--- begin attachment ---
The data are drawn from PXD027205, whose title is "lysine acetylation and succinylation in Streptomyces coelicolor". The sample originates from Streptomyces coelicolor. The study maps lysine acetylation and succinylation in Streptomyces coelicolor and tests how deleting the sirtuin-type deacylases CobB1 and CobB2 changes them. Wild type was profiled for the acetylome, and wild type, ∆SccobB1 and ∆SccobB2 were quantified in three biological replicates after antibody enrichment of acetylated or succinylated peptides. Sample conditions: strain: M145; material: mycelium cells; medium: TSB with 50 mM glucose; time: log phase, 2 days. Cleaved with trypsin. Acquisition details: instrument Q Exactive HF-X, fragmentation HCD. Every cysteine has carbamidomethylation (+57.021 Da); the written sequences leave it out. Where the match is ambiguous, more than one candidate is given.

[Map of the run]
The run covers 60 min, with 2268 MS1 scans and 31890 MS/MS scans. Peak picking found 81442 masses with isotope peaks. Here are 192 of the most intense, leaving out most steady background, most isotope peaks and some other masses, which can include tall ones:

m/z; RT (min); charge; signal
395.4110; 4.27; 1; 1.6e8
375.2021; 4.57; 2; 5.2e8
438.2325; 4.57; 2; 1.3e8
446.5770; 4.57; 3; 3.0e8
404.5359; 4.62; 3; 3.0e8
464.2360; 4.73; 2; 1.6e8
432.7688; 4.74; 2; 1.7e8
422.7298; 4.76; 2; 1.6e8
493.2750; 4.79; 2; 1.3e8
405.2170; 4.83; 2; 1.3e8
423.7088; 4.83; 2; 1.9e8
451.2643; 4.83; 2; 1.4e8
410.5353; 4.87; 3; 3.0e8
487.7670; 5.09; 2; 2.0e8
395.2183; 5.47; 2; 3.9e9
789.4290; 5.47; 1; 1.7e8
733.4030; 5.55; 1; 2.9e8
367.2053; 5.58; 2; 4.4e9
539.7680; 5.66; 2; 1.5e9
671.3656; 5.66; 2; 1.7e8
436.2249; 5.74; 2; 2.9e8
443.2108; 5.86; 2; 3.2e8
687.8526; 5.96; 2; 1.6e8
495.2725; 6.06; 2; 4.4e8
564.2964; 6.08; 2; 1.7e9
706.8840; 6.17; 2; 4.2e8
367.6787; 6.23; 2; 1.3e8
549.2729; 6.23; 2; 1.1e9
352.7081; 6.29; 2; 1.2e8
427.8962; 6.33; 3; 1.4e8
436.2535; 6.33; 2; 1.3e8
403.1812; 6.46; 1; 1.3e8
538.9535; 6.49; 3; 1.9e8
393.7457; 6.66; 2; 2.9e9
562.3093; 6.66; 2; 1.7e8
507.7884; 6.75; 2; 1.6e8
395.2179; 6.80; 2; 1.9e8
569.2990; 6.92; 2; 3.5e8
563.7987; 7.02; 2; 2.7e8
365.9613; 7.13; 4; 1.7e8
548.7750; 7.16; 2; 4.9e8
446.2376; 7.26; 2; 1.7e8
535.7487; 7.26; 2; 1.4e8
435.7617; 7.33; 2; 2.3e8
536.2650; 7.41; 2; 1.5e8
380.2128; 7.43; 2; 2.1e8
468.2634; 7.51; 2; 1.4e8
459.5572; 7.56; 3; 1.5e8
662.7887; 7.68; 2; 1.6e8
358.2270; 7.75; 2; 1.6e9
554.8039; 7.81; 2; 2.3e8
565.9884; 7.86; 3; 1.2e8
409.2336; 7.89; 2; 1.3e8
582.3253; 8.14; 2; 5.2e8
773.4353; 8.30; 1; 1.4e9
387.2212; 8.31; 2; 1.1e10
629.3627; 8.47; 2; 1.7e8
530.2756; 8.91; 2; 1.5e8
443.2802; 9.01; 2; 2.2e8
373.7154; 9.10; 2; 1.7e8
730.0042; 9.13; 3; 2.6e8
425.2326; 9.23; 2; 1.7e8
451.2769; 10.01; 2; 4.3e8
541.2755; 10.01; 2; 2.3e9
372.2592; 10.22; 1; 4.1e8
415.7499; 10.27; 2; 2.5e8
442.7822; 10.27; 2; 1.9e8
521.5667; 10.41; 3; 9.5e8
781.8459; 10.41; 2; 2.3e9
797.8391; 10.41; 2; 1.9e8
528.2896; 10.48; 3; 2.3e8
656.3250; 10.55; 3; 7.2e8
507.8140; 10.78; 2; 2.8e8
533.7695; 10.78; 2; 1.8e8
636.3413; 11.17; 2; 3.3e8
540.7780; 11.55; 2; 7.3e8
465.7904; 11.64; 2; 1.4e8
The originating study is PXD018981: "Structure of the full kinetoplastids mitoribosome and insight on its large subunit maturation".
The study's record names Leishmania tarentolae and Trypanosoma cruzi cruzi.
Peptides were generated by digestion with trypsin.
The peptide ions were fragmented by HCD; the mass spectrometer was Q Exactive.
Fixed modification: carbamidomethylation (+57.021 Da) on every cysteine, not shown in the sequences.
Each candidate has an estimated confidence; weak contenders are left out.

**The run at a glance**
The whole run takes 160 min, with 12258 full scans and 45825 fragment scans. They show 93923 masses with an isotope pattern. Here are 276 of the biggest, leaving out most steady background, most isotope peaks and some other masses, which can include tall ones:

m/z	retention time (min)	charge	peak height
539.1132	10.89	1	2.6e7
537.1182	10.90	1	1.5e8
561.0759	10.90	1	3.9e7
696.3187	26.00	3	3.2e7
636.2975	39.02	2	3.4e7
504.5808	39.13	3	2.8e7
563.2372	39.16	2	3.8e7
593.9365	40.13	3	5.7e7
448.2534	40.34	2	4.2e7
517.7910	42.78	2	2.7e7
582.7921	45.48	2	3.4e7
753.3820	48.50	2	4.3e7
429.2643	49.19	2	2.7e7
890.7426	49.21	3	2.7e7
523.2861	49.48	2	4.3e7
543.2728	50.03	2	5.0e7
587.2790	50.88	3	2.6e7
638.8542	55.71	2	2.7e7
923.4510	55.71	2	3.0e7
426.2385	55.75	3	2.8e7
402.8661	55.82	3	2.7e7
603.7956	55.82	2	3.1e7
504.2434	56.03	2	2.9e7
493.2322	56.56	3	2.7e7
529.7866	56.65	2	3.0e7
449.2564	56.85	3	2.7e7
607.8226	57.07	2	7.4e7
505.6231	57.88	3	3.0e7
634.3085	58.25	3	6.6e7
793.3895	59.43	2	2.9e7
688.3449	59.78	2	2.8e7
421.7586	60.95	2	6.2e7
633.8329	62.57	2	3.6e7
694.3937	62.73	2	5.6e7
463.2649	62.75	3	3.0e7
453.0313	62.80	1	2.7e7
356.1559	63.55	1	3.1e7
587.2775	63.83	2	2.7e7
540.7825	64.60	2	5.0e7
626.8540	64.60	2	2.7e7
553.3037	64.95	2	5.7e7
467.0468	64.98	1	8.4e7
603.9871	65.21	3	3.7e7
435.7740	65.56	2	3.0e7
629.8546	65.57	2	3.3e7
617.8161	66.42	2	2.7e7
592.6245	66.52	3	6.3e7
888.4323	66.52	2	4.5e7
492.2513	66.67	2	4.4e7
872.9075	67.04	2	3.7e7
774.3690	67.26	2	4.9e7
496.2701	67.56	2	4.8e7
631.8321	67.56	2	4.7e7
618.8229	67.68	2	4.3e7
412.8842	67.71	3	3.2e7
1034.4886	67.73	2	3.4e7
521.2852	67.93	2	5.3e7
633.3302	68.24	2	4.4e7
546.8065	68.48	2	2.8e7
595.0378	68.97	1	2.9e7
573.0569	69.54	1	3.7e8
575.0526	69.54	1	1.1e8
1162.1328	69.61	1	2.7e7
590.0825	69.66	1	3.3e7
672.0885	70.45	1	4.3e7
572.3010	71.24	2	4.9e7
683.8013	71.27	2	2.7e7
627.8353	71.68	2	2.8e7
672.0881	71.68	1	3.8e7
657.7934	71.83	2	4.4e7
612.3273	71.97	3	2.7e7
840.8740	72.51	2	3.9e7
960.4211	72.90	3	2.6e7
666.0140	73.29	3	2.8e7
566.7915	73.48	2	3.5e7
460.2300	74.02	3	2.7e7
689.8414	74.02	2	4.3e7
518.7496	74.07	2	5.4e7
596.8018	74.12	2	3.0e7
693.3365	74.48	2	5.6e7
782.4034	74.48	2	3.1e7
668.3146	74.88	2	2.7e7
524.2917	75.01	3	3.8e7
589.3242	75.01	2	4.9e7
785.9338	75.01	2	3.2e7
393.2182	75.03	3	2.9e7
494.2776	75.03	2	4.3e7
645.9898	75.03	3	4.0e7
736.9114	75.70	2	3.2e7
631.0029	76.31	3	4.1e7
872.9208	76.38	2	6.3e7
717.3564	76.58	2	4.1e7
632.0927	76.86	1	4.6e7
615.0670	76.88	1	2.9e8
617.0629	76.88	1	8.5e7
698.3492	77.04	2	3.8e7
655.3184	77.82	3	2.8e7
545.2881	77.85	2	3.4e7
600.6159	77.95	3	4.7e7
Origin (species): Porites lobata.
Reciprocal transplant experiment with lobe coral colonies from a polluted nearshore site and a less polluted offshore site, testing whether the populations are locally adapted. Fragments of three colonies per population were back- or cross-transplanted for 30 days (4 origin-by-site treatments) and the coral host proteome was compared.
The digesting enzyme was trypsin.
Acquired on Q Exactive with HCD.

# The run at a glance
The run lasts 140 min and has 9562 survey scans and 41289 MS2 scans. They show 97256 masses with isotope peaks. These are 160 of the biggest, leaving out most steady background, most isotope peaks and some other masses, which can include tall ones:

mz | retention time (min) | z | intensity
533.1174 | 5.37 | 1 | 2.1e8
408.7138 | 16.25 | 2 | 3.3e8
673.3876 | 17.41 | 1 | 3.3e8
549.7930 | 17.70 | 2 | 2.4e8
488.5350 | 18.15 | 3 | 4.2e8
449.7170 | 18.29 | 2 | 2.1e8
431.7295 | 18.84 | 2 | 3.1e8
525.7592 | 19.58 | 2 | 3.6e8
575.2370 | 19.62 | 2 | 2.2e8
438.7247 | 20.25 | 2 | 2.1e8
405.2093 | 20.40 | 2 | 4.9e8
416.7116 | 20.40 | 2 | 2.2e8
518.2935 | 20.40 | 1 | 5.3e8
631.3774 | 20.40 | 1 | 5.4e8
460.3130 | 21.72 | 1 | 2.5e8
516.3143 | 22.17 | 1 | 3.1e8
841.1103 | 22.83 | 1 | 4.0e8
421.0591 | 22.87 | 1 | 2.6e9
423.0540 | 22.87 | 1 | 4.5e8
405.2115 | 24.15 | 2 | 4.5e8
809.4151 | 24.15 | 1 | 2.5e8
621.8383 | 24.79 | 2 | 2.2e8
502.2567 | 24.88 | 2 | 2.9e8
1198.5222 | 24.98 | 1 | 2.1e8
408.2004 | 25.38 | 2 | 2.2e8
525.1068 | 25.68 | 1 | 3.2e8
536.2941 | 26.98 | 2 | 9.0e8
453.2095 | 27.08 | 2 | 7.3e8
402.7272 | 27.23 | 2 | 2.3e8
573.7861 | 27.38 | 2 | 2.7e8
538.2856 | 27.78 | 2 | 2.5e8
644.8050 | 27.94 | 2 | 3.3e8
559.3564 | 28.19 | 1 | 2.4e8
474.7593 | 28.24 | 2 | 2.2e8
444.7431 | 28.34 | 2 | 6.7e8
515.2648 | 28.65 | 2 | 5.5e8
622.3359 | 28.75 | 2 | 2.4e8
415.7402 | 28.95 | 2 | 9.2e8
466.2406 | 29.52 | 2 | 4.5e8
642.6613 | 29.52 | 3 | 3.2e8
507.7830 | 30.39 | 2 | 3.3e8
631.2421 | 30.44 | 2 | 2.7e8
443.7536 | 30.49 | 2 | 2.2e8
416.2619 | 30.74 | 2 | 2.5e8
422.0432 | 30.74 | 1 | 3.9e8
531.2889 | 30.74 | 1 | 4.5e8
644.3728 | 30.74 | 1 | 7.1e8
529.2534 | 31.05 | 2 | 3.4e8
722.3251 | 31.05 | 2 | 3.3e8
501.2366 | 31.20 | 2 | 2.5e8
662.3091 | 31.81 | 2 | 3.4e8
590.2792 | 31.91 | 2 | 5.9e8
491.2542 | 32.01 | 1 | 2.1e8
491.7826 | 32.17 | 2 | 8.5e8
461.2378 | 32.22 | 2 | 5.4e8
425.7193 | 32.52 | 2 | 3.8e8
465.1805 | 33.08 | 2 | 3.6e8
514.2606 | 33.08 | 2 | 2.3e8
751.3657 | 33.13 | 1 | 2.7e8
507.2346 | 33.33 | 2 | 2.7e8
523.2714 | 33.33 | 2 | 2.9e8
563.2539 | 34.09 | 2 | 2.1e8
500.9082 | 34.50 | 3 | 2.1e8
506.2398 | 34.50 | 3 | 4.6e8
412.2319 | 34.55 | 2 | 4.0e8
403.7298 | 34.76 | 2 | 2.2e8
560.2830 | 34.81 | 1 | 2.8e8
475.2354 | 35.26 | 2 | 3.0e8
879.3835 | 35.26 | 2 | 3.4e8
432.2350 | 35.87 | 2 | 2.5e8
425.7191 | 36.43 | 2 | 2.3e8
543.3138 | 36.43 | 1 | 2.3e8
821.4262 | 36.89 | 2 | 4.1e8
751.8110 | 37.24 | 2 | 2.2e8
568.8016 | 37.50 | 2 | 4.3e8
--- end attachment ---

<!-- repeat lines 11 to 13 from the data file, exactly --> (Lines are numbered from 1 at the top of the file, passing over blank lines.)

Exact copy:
432.7688; 4.74; 2; 1.7e8
422.7298; 4.76; 2; 1.6e8
493.2750; 4.79; 2; 1.3e8